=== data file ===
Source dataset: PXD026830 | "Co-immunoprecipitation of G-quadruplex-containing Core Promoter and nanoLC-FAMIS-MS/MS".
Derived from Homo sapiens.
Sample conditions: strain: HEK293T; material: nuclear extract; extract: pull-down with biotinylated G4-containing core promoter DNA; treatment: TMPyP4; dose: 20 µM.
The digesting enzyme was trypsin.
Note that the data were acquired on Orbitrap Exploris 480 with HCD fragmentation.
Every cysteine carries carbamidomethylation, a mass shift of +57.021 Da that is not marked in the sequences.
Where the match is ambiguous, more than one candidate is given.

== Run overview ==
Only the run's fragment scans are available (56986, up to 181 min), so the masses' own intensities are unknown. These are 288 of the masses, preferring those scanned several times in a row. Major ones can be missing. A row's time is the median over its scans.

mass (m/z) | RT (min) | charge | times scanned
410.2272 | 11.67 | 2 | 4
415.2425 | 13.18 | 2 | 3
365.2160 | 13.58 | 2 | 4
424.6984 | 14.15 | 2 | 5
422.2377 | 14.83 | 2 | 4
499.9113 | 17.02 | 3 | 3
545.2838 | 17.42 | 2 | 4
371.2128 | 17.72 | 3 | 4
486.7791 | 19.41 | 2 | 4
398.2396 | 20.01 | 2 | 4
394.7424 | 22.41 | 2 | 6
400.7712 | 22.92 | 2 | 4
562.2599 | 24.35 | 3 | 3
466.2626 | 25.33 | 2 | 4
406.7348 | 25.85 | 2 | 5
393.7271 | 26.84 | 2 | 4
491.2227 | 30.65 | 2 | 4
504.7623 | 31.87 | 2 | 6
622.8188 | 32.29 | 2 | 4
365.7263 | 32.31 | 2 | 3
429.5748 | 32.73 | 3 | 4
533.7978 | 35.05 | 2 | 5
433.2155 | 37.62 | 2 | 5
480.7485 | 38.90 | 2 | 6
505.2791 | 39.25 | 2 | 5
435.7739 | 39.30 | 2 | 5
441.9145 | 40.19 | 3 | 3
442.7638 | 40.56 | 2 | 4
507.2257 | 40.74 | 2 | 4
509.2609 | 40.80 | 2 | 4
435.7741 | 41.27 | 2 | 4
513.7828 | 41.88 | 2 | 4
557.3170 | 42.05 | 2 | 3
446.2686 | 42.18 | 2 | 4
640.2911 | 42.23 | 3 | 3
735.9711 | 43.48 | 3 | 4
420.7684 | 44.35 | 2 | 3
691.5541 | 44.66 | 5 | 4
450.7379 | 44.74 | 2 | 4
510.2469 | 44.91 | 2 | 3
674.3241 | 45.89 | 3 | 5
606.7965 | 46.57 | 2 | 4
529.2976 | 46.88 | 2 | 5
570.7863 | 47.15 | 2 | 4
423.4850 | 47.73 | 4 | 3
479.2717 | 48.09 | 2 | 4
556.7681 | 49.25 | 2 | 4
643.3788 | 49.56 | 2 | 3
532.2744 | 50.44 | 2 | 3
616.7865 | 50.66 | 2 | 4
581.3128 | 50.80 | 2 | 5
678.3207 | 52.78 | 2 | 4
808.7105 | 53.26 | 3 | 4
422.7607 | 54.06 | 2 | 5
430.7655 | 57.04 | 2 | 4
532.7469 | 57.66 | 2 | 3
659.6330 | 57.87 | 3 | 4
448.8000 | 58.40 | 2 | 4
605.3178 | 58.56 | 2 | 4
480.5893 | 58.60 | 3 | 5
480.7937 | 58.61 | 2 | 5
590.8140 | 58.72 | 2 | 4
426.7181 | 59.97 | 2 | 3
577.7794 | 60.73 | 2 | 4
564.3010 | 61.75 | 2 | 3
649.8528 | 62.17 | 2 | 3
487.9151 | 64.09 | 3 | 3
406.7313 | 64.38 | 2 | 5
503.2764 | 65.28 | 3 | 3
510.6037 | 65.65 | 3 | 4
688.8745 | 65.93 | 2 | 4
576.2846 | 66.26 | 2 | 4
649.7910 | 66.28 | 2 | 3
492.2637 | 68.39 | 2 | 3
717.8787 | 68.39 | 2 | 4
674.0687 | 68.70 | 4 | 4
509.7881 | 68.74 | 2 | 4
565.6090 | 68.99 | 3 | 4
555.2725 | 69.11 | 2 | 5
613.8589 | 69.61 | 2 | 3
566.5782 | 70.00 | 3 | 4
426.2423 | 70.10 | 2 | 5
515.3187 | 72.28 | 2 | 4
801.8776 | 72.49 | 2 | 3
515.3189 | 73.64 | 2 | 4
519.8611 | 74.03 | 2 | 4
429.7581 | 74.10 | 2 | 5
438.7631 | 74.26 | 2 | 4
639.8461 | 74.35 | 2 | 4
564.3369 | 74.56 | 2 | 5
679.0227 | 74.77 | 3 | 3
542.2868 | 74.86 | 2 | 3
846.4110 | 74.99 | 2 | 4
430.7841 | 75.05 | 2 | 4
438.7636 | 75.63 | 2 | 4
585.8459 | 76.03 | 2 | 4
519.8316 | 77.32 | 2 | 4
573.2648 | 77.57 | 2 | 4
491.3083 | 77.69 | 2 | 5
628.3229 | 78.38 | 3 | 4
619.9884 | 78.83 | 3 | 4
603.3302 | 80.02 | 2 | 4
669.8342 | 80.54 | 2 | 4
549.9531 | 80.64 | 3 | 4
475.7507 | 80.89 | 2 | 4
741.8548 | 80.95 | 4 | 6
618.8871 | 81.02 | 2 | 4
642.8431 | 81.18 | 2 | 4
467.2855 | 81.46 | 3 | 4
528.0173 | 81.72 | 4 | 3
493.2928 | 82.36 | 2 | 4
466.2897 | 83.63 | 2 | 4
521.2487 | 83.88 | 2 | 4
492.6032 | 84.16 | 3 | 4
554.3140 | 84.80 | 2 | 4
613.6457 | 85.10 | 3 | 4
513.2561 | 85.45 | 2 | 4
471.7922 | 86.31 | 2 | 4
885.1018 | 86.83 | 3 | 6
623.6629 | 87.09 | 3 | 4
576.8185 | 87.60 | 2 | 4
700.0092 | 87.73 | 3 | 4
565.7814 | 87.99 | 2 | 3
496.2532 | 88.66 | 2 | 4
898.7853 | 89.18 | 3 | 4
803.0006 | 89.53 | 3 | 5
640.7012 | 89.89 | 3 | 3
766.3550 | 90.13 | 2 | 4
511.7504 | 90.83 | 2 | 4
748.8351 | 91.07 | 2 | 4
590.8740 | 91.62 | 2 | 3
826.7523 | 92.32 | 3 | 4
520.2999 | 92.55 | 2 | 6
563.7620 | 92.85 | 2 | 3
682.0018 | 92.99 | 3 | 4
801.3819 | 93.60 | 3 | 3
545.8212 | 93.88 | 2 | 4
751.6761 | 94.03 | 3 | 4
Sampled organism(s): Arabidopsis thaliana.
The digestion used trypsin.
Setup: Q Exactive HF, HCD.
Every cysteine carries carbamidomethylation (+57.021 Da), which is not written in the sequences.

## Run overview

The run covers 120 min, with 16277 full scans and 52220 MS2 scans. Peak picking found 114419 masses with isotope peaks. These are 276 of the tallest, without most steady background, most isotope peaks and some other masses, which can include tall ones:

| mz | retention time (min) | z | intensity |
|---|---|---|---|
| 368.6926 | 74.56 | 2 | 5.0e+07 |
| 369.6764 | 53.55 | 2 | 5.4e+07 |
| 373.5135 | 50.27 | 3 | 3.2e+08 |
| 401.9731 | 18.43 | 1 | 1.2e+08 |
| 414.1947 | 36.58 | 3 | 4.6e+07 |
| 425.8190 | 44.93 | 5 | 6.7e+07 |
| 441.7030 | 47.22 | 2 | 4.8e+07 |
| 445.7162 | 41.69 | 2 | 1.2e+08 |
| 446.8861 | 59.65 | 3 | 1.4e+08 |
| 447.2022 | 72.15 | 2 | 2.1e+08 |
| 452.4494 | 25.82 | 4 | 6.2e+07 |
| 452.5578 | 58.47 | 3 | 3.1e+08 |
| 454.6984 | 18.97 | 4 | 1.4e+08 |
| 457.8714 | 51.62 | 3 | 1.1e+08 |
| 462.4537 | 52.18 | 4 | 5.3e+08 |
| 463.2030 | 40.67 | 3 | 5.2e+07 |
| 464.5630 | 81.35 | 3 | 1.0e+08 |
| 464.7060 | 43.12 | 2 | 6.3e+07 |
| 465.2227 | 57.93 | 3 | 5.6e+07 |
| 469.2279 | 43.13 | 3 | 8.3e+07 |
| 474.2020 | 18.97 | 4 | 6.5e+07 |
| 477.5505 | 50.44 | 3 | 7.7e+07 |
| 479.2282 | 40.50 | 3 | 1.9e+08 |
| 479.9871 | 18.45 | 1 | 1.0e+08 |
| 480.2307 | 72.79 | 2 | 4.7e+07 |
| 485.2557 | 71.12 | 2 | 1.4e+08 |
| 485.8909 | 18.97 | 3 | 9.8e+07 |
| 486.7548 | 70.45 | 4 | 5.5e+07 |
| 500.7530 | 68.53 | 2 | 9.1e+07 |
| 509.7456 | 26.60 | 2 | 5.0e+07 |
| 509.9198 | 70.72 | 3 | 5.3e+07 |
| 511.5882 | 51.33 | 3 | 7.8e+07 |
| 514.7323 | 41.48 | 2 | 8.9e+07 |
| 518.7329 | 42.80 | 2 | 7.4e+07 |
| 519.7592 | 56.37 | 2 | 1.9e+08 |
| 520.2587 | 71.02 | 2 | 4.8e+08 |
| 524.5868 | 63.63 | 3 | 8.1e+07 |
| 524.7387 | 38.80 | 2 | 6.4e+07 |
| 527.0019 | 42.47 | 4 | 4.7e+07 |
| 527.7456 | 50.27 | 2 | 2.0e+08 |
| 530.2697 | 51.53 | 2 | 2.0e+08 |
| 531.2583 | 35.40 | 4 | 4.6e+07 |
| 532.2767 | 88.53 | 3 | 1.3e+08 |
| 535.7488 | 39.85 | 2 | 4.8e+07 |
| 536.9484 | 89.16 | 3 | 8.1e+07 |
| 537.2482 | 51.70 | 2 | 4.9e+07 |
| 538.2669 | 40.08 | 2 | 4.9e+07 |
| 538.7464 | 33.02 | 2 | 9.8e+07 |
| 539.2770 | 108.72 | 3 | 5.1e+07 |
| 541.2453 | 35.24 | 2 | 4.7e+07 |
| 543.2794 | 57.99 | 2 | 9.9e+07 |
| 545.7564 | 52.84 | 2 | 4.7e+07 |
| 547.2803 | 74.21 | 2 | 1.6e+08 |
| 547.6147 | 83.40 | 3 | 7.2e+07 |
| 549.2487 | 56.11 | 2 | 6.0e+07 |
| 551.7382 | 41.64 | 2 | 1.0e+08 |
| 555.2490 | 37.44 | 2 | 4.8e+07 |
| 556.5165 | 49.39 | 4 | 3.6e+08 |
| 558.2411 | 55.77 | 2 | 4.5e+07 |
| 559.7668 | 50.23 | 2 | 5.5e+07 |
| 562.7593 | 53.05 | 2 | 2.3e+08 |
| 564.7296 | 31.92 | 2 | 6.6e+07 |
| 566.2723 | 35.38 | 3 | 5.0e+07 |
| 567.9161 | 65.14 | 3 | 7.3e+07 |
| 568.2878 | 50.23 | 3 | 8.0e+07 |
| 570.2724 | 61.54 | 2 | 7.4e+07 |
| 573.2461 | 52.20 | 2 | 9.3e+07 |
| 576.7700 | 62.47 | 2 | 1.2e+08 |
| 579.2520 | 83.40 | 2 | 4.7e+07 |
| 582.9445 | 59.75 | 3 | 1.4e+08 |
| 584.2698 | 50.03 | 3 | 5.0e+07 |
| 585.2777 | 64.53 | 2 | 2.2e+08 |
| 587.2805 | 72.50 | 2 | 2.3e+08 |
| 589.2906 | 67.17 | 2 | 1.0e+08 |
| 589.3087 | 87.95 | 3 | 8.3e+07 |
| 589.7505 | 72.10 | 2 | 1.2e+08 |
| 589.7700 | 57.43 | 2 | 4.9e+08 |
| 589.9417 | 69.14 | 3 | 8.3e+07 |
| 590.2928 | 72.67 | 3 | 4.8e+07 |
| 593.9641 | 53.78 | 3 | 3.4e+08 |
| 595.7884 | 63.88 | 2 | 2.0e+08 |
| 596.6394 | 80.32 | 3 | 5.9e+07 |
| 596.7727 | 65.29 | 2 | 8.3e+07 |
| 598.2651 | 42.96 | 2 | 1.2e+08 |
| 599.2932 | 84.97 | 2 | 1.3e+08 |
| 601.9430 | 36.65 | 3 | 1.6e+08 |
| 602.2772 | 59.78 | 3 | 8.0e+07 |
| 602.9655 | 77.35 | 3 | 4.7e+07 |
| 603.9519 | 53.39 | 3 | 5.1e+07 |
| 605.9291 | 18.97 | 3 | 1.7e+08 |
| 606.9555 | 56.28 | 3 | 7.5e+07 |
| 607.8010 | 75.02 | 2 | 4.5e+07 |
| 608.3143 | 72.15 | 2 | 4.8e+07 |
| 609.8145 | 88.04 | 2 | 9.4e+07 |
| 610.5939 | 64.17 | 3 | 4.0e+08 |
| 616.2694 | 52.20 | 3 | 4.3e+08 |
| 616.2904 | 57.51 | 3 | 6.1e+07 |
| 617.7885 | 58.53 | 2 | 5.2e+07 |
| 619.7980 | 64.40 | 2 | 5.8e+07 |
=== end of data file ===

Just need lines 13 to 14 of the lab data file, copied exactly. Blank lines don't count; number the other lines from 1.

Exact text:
365.2160 | 13.58 | 2 | 4
424.6984 | 14.15 | 2 | 5